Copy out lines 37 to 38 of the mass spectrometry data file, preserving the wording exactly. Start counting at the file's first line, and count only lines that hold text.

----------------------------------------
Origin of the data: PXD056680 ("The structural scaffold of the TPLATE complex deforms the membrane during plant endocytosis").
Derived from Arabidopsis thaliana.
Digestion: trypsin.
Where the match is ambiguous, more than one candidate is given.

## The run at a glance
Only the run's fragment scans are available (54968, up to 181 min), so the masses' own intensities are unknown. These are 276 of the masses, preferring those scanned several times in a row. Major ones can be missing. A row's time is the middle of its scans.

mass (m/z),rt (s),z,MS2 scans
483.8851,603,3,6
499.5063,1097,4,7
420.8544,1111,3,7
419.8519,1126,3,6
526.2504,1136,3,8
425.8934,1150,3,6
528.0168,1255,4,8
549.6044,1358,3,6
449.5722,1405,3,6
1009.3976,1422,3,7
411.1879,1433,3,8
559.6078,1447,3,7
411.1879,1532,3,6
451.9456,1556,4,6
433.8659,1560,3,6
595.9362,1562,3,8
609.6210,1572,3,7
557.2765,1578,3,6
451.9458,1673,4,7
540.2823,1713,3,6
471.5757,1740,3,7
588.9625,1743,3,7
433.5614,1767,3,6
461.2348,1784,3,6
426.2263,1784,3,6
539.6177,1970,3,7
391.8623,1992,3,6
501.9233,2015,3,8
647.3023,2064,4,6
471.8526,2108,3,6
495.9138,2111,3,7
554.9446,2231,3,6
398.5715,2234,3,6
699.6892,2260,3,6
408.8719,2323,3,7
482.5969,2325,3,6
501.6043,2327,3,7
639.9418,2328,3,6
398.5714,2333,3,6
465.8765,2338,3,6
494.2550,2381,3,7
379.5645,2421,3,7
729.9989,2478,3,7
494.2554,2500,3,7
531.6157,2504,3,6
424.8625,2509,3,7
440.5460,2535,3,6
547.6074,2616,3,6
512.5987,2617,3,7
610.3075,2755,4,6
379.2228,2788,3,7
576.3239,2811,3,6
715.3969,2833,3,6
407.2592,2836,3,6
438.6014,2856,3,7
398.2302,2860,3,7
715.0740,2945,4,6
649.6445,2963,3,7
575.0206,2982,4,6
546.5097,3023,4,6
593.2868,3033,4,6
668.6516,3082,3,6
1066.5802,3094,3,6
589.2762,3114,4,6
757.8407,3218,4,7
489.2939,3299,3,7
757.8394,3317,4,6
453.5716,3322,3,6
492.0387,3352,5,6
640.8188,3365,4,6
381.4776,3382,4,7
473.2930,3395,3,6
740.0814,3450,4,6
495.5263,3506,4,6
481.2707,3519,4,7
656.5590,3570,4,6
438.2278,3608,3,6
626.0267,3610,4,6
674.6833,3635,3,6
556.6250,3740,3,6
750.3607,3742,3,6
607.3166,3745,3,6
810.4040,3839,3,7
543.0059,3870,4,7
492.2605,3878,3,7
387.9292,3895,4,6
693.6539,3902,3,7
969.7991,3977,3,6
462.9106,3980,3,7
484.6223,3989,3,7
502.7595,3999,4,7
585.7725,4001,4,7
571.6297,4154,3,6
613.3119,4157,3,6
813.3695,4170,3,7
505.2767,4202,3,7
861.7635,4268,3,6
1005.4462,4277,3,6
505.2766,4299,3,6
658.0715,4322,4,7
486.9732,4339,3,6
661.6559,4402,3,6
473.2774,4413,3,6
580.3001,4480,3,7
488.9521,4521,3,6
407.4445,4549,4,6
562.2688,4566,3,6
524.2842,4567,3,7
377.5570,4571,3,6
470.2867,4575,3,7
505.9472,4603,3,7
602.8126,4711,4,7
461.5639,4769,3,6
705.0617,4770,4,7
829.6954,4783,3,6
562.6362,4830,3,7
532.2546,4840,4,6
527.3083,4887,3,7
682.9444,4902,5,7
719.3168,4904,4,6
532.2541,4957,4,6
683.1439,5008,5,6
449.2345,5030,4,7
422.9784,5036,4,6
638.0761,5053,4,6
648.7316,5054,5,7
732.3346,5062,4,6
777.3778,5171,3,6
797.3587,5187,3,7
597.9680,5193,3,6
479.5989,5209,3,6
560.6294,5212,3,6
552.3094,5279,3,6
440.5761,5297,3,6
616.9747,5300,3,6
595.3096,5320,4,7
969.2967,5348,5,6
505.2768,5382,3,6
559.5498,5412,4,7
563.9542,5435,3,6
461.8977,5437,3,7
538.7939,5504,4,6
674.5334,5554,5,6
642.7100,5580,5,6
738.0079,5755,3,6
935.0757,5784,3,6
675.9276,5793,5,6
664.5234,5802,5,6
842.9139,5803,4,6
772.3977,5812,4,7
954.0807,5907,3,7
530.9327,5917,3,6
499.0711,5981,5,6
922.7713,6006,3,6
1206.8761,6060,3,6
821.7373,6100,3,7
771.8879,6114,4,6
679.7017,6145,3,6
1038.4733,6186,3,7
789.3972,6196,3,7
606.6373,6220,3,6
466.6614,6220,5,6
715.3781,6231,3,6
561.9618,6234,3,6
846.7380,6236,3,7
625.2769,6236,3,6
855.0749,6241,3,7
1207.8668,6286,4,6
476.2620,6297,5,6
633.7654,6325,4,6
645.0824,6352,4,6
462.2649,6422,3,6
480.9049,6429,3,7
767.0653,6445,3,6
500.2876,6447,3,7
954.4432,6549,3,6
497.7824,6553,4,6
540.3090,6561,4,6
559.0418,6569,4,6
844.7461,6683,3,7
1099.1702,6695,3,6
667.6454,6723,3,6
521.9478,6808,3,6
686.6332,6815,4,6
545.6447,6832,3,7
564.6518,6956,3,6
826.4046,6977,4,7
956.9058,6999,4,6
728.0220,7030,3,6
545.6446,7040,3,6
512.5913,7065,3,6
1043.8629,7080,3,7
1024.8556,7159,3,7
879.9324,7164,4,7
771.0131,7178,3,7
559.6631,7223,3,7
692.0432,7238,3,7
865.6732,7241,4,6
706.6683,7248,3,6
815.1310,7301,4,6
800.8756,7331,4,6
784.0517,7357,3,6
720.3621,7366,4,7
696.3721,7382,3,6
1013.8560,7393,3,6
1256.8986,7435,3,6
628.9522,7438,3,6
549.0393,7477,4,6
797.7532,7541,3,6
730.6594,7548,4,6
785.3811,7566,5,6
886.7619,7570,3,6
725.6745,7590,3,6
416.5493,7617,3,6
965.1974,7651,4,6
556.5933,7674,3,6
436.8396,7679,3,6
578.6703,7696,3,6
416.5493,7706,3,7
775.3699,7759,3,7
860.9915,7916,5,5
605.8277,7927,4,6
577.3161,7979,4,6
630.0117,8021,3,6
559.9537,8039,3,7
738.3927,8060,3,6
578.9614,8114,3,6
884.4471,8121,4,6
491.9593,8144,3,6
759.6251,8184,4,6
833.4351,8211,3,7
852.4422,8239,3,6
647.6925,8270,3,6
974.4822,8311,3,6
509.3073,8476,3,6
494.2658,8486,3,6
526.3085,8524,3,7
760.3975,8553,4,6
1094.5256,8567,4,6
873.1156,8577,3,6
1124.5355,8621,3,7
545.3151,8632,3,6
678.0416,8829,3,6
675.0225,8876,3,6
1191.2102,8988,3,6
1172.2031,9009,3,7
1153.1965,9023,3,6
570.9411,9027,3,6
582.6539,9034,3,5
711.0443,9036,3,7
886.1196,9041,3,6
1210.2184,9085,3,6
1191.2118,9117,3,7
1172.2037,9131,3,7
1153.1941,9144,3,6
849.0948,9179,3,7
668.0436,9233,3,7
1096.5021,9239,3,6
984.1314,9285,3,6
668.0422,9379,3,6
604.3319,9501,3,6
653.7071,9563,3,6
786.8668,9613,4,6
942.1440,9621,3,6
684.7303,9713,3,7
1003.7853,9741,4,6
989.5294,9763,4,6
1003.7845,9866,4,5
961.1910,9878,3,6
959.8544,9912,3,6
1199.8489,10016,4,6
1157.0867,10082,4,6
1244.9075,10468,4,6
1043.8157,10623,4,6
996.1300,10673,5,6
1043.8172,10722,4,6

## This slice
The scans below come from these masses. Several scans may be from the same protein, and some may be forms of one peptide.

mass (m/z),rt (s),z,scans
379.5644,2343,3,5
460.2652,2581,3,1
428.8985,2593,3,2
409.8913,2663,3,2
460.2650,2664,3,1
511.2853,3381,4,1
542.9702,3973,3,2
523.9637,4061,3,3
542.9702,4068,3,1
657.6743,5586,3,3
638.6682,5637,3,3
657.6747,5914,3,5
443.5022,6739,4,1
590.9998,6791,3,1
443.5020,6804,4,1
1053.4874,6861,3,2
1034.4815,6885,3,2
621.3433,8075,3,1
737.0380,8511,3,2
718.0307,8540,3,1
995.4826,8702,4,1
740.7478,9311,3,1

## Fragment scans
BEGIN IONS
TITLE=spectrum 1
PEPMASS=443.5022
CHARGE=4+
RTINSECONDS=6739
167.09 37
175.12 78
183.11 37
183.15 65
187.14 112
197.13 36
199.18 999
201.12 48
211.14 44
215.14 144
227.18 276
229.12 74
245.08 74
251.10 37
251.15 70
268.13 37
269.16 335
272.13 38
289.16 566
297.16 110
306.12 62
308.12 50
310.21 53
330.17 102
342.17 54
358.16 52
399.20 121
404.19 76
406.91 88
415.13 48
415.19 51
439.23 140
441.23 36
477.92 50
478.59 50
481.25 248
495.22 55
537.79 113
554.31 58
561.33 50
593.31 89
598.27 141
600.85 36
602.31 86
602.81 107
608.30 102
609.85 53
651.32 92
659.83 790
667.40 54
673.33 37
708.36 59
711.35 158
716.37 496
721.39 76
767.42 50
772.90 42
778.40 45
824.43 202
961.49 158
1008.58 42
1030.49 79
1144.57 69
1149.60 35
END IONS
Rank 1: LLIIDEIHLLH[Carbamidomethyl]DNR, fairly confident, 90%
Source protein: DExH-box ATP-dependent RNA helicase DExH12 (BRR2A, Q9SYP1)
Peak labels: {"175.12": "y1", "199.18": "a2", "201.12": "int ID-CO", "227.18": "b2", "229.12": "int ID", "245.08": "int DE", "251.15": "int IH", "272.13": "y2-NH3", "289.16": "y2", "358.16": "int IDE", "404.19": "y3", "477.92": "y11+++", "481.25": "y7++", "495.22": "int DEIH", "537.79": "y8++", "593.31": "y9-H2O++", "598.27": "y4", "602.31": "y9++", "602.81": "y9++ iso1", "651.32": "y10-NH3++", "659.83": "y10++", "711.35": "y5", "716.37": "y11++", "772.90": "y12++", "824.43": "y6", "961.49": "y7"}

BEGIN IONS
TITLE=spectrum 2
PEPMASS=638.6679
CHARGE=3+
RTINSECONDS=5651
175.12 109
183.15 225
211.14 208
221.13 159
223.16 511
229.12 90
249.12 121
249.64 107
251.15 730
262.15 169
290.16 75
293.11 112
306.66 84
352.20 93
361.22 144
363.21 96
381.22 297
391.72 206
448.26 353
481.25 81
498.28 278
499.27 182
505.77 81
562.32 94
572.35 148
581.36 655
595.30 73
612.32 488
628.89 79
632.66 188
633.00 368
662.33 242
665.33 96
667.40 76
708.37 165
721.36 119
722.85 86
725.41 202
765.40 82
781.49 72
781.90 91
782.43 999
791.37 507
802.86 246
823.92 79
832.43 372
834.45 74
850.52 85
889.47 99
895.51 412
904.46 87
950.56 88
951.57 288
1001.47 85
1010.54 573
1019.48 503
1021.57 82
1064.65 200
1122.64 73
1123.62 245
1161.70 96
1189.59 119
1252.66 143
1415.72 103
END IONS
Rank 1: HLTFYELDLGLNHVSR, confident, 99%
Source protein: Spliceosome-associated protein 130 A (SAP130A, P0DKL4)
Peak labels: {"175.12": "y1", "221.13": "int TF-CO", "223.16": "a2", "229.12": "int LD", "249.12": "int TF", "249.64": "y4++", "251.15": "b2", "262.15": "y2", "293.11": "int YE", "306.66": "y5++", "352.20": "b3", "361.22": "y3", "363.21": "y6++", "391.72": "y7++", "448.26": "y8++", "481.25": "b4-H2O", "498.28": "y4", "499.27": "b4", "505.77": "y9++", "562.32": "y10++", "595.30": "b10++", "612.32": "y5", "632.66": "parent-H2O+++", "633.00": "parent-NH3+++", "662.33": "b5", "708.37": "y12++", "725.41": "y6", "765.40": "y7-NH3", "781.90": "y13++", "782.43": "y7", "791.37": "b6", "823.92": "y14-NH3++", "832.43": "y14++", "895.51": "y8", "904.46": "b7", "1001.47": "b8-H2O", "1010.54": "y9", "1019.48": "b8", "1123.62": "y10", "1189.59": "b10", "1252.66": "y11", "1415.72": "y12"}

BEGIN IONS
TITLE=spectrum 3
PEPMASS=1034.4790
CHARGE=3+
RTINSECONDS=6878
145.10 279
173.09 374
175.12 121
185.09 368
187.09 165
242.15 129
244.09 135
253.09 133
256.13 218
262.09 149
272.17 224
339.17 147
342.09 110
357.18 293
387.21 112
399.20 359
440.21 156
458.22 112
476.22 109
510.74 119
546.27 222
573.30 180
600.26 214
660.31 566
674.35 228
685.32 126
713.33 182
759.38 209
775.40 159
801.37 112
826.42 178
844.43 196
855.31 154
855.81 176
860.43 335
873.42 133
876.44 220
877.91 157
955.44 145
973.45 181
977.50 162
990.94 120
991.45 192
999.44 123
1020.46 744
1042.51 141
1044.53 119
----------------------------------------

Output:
471.8526,2108,3,6
495.9138,2111,3,7